How would you allocate the City of Hobart's Operating Budget for 2017/18?

How would you spend $91.3 million?

The City of Hobart is starting to prepare its 2017/18 budget and we want you to participate by sharing your thoughts on what matters most to you!

Using the Budget Allocator tool, you will be able to review areas of discretionary spending, choose the priority areas where you want services maintained or improved and identify areas in which you are willing to see a decrease.

Note: This budget challenge is a conceptual tool for demonstration purposes.  The feedback gained will allow the Council to gauge what programs and services the community values most and what it considers as priorities.  Responses will form part of a report to Council that will assist in its budget decision making.

Important information


 

Other Costs and the Fire Service Levy
The City of Hobart's Annual Operating Budget is around $122 million.  The budget challenge allows for allocation of expenditure in Council's service and program areas of $91.3 million.  The difference is attributable to other costs such as depreciation and the Tasmanian Government's Fire Service Levy.  The Fire Service Levy is a cost imposed by the Tasmanian Government that the Council is required to collect from ratepayers.  These funds are then passed on to the Tasmania Fire Sevice.  In 2016/17, the ratepayers of Hobart will contribute around $9.715 million to the Tasmania Fire Service by way of the Fire Service Levy.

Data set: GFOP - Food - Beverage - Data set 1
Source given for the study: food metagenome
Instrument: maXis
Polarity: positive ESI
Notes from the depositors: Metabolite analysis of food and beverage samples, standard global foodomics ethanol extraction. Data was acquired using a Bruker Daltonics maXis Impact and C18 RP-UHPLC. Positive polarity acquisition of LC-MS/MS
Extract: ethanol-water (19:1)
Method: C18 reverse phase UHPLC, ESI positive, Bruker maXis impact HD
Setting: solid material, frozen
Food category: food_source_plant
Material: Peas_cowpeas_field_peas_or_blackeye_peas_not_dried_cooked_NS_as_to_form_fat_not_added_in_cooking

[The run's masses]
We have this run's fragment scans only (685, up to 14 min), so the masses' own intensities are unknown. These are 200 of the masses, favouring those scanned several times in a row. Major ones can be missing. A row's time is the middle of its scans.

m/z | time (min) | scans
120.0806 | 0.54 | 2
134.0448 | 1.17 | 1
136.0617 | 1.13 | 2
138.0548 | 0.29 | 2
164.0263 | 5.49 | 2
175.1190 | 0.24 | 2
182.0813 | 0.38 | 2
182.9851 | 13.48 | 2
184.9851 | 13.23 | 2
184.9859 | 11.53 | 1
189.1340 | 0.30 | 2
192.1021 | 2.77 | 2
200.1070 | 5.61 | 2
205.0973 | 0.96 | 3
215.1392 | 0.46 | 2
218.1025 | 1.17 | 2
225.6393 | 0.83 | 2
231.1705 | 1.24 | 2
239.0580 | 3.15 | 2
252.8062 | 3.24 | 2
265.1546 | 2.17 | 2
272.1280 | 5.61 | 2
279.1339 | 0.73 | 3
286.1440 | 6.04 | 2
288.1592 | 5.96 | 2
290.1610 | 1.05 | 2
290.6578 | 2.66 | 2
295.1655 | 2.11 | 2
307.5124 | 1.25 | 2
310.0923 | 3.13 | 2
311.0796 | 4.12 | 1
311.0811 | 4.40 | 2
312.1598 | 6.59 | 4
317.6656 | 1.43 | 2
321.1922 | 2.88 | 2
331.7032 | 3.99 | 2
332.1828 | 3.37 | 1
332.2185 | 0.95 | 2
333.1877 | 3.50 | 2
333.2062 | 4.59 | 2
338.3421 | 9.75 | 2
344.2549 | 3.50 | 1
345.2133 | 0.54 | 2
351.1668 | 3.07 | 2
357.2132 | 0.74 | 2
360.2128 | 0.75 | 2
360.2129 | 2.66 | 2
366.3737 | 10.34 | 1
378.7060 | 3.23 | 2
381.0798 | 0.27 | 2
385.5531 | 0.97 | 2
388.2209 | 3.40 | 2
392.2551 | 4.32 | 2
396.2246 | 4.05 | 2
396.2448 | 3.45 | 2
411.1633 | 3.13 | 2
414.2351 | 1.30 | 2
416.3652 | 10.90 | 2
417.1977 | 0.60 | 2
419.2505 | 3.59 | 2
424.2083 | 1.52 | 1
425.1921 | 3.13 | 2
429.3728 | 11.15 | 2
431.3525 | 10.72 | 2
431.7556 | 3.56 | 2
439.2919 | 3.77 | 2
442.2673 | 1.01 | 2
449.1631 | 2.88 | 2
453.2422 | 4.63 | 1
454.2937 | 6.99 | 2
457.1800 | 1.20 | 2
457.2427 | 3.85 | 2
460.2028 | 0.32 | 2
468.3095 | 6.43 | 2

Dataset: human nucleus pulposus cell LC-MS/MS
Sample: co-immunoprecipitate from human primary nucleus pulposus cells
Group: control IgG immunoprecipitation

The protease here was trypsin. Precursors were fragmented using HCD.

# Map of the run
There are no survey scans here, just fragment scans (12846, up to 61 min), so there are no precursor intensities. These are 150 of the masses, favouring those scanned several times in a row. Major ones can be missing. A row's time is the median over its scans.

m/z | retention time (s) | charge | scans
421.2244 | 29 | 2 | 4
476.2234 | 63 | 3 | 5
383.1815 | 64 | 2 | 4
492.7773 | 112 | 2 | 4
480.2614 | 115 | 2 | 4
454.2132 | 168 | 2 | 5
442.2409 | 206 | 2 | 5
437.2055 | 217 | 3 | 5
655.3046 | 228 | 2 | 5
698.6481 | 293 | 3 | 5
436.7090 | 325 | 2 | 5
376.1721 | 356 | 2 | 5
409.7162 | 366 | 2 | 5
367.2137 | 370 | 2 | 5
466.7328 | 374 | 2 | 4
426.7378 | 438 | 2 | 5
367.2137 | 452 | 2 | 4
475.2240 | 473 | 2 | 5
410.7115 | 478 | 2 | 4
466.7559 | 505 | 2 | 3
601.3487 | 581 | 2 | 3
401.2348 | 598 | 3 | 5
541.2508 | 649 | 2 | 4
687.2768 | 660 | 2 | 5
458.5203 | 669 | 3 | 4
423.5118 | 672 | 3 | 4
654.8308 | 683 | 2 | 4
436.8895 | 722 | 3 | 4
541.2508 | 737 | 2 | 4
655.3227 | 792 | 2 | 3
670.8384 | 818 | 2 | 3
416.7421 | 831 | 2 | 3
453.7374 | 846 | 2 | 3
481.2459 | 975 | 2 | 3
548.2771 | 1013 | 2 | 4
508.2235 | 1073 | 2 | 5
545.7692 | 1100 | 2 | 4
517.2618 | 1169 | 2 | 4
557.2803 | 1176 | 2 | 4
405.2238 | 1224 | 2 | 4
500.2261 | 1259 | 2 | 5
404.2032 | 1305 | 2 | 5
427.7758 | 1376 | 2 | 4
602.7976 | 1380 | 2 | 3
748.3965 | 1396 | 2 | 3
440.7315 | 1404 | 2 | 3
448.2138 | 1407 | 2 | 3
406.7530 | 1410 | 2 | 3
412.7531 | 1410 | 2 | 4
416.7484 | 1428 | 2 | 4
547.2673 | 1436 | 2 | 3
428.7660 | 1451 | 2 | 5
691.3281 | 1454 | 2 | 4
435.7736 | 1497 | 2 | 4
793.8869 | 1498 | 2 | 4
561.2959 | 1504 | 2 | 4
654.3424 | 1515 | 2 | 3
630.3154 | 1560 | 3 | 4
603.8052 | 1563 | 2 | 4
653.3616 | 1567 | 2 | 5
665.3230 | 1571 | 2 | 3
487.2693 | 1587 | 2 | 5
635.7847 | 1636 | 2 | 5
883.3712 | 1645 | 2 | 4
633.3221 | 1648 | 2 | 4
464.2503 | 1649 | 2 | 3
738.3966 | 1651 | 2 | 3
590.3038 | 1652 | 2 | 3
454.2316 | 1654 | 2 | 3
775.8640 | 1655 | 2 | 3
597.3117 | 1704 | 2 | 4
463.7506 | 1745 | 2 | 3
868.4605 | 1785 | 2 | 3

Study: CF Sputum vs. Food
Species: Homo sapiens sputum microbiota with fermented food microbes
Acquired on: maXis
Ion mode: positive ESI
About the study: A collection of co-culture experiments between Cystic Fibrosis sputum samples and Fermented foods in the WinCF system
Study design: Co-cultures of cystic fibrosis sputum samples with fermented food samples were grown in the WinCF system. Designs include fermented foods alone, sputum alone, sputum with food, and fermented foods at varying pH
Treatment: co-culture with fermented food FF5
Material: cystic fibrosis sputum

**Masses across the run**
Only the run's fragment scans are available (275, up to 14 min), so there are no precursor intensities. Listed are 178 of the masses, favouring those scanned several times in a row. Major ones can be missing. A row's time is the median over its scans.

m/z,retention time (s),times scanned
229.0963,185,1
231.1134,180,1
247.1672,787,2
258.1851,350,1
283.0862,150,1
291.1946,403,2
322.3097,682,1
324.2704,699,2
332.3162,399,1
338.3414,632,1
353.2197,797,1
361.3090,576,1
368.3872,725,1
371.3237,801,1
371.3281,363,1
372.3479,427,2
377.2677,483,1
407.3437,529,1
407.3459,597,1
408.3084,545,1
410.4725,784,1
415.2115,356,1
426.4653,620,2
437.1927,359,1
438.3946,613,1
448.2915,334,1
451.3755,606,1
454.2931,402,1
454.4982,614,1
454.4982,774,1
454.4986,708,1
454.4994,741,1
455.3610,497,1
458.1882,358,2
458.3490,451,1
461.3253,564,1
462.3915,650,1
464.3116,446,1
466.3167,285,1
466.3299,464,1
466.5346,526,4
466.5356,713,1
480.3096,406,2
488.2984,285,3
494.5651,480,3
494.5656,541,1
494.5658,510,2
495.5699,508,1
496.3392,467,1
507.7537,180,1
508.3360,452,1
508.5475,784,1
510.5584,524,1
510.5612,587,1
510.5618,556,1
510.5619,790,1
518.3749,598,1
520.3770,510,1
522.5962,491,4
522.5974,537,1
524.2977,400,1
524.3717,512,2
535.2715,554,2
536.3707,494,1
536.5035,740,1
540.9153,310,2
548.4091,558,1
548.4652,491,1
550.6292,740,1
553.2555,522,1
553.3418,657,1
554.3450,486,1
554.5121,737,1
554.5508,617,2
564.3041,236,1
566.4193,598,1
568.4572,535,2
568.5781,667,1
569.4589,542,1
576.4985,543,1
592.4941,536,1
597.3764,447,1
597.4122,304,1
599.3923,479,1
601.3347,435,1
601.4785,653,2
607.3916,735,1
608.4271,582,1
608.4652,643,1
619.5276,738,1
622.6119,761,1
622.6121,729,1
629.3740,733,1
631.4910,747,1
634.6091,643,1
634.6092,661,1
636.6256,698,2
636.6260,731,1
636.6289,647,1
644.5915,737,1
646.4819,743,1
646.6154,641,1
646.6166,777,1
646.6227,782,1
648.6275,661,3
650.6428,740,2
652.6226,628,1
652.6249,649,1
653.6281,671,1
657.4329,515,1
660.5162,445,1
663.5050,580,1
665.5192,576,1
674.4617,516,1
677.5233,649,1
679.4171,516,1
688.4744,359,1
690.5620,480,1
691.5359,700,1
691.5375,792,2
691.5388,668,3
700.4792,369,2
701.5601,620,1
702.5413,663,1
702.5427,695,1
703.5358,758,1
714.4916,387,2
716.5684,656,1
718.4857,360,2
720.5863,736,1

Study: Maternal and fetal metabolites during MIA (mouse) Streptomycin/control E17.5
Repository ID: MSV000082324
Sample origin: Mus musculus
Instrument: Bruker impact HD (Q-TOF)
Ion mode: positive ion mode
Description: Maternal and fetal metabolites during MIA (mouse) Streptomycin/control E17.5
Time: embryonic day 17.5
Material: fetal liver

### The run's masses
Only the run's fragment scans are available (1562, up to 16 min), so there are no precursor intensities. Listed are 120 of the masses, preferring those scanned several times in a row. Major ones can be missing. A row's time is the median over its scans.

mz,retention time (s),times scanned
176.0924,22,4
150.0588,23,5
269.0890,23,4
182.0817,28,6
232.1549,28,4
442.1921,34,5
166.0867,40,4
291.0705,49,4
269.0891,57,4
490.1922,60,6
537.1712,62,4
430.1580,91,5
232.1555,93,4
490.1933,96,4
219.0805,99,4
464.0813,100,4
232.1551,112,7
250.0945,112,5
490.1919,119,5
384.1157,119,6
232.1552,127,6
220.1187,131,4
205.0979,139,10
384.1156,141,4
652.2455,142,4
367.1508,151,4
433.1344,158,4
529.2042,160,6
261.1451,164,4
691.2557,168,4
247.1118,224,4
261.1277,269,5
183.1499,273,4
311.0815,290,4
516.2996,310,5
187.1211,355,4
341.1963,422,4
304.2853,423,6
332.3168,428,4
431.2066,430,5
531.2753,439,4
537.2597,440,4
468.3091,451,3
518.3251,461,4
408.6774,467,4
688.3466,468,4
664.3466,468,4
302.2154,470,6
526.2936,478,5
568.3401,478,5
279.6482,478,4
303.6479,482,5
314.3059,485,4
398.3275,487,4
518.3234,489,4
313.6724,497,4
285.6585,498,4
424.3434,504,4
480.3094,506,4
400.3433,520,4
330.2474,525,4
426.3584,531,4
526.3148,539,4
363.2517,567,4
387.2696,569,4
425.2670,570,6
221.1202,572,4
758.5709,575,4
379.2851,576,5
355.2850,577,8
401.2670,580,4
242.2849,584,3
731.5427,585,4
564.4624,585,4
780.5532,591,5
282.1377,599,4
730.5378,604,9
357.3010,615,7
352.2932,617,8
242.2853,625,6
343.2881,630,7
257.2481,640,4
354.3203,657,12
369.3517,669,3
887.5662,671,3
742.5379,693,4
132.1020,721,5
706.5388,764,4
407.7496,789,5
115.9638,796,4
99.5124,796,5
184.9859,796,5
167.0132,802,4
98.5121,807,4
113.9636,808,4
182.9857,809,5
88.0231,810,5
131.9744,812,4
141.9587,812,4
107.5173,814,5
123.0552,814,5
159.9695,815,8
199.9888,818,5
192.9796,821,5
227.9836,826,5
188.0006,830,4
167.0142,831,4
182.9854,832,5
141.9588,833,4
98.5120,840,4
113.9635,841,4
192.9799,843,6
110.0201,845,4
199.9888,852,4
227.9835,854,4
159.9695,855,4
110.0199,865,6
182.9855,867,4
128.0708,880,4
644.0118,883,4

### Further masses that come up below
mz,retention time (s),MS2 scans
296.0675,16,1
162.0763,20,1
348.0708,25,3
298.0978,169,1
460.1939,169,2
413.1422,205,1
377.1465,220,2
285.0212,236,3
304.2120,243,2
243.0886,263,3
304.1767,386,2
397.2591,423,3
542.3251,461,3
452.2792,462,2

Operating Budget v Capital Budget
The City of Hobart's 2017/18 Budget consultation is seeking community feedback on its annual operating budget.  Operating expenditure is money allocated to provide services and programs such as community programs; maintaining our parks and playgrounds, maintaining roads and footpaths; rubbish and recycling collection; animal management and administering building and plumbing permits.

The Council also undertakes capital works projects every year. These projects are usually significant investments with a long-term community benefit and include such things as major works to roads and footpaths, new buildings or upgrades to recreational facilities and other infrastructure.